nevertheless, now that they've been shipwrecked there and given up hope of attracting help, I'm curious as to what kind of adventure awaits them.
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Old 09-05-2018, 19:04   #63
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Re: I wrote a book!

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Originally Posted by Kelkara View Post
I read the first chapter in the preview and I have a couple of comments...

"30 knots of wind" and "The fog came in so quickly" ... in the BC I know, both at the same time isn't going to happen. Maybe rain obscured visibility ... but they had a chartplotter on board, poor visibility is not an excuse for hitting a well charted island.

While watching the water rise in his boat as it bashed against the rocks ... never in the description of his thoughts was the idea of calling a MAYDAY on the radio mentioned ... they were only 10 miles from the main regional town, with coastguard radio repeaters, it may be a wild island, but it's not particularly remote.

Once he had made the decision to abandon ship ... there was no mention of any kind of grab-bag ... or even desperately grabbing for one or two survival items that might help, or even thinking about it ... a handheld VHF (you can still call MAYDAY from land) ... a firestarter (both for warmth and signalling) ... some food (they hadn't eaten all day) ... a piece of string (useful stuff) if that's all that was in reach ... anything ... they were heading into a serious survival situation, anything would help.

Despite the convenient hollow tree for shelter, I'm surprised the only thing that kept them awake at night was strange noises ... northern latitudes, late-fall, cold, hungry, no fire, no bedding, soaking wet clothes ... and not a hint of hypothermia.

The trouble with naming the island as a real non-fictional island, is that it comes with real geography ... Why were they there at that time of day in that kind of weather? If they were hoping to reach shelter somewhere like Cascade Harbour, they were already looking at arriving in the dark in high winds (bad planning), why were they in such a hurry that they didn't decide to stop in Port Hardy that afternoon instead? Or were they planning on sailing through the night? If there's one part of the inside passage that you really don't want to do fatigued, at night, in heavy winds it's the passage round Cape Caution ... they could so easily have been recovering from the previous night's ordeal resting somewhere safe (either in town or at anchor) waiting for the storm to pass before taking on what I think is the hardest part of the whole trip ... well worth waiting a few days for reasonable weather and a rested crew.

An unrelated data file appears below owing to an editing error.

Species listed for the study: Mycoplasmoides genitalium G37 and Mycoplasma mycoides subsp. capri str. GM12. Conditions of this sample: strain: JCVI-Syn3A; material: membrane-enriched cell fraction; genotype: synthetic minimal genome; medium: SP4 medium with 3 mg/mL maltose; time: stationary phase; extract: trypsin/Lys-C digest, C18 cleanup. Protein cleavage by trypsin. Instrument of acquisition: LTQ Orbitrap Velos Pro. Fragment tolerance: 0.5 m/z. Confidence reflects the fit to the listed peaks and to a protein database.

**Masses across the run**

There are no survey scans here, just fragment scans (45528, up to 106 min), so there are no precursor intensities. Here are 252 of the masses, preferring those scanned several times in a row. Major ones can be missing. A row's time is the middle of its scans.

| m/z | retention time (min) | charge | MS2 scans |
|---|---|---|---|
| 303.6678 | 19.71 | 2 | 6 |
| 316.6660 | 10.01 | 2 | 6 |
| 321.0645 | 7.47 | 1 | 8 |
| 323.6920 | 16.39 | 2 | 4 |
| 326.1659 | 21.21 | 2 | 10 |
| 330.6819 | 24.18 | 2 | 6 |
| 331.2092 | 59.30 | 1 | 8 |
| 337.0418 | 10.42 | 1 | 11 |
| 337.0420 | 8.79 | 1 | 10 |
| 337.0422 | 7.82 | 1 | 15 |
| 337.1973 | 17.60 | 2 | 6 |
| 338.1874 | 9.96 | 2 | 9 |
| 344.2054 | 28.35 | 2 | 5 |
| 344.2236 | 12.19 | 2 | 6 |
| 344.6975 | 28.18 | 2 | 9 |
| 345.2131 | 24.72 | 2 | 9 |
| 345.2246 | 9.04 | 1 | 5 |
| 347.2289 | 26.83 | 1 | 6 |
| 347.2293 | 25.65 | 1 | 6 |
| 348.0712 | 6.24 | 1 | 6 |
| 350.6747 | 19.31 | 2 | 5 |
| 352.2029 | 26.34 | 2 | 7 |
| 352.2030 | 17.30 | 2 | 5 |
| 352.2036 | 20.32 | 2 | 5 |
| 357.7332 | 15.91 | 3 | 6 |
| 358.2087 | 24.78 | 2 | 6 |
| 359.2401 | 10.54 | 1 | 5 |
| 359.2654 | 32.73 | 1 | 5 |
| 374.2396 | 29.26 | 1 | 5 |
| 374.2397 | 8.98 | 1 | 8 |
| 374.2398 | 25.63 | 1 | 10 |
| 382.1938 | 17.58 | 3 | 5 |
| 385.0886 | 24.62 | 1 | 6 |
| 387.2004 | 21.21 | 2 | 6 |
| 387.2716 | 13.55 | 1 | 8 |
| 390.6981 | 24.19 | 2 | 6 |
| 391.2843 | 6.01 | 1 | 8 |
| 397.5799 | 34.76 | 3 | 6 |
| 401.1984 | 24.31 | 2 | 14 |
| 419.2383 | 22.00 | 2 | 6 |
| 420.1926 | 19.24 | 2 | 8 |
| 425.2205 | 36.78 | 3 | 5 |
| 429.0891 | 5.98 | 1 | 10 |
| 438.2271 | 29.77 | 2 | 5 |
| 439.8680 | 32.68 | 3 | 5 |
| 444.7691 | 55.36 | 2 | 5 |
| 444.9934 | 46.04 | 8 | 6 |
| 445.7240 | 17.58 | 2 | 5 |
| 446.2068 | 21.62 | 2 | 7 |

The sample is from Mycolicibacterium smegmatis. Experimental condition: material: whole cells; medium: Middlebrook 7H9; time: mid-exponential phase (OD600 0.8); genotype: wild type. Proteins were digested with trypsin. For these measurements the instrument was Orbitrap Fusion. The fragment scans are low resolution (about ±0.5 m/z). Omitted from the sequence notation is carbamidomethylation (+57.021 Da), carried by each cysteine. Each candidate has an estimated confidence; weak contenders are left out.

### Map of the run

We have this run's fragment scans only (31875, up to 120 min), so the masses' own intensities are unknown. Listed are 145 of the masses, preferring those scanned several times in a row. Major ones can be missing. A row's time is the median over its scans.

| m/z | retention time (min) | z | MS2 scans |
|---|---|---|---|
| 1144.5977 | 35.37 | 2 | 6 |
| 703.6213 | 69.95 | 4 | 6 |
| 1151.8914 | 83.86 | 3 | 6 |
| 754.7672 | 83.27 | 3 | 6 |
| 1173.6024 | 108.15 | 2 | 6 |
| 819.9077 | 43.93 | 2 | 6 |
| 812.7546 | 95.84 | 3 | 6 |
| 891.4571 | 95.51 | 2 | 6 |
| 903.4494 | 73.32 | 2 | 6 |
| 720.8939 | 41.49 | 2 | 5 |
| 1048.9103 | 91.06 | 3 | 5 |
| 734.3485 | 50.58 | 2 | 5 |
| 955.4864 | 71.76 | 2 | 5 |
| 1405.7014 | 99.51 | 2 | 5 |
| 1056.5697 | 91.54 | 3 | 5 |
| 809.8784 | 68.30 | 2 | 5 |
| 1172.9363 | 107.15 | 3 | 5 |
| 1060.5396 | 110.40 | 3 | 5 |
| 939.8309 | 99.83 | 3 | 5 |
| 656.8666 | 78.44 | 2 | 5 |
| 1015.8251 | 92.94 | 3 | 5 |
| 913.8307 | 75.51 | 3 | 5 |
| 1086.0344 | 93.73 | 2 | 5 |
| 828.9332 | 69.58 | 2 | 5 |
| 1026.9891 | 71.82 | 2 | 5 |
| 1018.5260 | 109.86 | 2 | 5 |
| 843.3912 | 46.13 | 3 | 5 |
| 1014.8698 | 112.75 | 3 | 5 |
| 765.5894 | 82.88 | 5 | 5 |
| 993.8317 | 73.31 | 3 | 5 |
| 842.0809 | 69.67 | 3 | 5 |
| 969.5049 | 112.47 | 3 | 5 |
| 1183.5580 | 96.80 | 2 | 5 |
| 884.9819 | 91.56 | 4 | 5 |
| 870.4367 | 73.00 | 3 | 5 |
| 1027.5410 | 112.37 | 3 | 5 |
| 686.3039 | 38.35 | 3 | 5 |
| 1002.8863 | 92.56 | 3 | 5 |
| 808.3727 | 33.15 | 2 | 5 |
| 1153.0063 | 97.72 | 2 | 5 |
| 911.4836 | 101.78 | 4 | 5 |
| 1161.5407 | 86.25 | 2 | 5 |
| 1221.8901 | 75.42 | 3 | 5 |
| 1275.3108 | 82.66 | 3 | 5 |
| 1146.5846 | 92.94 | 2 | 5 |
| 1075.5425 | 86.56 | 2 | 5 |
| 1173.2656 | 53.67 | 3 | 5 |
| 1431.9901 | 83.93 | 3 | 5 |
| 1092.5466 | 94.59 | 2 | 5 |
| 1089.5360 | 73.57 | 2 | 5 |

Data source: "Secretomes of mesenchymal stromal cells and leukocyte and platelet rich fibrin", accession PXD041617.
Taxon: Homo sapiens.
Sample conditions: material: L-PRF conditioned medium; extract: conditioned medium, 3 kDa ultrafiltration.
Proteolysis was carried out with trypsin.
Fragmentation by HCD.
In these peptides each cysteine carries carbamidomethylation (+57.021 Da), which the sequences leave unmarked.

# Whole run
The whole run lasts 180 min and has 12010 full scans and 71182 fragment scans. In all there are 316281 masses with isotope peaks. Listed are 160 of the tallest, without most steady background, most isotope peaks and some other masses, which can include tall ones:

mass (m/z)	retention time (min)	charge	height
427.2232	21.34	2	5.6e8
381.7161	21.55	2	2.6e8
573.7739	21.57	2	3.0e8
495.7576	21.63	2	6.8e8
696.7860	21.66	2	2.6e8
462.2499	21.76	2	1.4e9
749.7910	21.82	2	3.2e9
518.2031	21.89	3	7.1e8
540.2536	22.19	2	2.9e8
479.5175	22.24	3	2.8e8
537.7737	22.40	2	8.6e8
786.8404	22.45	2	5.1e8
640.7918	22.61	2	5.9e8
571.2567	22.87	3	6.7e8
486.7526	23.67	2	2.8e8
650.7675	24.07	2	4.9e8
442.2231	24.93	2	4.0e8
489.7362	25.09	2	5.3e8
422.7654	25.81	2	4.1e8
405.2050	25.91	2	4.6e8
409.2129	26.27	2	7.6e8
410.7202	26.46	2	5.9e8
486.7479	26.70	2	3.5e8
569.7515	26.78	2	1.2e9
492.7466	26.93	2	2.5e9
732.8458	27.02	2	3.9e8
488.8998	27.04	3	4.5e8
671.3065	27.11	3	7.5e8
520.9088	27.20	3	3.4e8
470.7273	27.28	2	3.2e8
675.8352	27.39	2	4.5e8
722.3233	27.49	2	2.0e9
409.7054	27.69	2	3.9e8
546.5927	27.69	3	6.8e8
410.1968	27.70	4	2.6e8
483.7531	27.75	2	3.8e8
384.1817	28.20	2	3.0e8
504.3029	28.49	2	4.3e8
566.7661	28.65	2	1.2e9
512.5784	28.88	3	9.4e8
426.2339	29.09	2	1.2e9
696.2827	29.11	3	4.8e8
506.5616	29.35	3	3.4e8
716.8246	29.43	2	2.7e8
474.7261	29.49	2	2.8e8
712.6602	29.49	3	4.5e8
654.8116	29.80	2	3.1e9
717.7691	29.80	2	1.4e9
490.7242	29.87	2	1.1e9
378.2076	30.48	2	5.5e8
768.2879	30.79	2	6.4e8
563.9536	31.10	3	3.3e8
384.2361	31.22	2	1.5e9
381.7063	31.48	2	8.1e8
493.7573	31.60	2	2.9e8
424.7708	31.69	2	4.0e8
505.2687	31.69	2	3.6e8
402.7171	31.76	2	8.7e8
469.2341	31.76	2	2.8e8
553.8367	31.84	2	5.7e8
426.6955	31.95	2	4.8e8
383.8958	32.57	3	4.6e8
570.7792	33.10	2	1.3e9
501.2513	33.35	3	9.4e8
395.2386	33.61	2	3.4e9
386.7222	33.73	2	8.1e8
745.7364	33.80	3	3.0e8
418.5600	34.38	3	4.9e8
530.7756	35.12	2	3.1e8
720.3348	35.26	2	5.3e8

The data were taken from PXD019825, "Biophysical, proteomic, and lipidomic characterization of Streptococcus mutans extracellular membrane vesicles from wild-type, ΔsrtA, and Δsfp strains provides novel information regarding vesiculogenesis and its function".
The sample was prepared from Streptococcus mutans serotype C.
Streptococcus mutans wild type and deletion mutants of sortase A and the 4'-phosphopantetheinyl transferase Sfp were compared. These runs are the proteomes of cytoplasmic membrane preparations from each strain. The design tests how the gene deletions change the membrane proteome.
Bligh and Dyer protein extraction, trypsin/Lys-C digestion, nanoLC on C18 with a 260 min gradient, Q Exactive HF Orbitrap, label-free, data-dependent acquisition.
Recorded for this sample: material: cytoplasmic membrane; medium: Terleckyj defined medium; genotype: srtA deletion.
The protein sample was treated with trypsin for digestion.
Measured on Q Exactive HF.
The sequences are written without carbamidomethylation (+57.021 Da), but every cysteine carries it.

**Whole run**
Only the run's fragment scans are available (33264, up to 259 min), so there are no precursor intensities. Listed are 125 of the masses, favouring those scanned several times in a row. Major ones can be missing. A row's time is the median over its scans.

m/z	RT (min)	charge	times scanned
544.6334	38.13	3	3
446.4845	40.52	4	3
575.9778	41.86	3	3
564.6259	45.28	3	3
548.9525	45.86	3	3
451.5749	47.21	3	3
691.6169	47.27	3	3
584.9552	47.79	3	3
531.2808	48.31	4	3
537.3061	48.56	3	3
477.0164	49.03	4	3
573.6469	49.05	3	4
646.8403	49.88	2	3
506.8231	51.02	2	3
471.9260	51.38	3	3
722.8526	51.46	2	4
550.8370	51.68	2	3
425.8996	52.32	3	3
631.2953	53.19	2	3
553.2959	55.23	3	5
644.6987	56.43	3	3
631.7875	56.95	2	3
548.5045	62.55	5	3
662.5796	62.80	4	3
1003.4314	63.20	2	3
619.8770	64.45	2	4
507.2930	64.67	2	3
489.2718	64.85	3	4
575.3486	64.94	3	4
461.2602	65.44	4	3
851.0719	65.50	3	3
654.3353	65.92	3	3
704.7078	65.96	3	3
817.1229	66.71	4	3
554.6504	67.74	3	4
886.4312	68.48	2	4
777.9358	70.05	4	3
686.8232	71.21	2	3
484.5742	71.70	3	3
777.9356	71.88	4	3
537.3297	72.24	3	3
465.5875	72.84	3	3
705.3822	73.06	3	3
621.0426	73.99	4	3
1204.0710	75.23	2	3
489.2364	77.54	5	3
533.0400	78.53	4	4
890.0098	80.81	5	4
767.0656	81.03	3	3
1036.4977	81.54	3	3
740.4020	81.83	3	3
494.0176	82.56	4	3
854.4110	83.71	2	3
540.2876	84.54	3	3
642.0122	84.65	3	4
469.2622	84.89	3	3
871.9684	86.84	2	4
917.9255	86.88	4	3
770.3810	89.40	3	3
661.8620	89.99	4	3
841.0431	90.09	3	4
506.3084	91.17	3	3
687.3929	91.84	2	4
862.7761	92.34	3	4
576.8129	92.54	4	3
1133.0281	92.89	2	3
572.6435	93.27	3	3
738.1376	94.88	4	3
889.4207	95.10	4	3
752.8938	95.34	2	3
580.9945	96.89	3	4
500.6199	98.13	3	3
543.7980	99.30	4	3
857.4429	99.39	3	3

nevertheless, now that they've been shipwrecked there and given up hope of attracting help, I'm curious as to what kind of adventure awaits them.
I see you are from Vancouver Island and it sounds like you know these waters well - that is super cool. I love your comments and love the fact that you are thinking through the details of the shipwreck. Without giving away anything (no spoilers) you will find out in Part 2, why the shipwreck happened when we revisit the scene from Amy's point of view. The fog is not meant to follow normal rules, I'll just leave it at that for now .

In terms of not grabbing anything as he abandoned ship, I had to do that to further the narrative. I attribute it to panic, but I had to make sure they arrived on the island with little to help them. I think it's plausible. He is in a panic-inducing situation after all.

Yes, they were planning on sailing through the night. They have been pushing as hard as they can, only stopping when they need to. The season is meant to be early fall, not late fall - I imagine it taking place in September. So it is potentially stormy, but not deep into the cold-wet season yet. It is late to be on the way to Alaska so they are trying to make the best time they can.

Regarding the first night, I imagine it as an uncomfortable night but didn't want to dwell on it too much. The strange noises are the crucial part in terms of advancing the plot.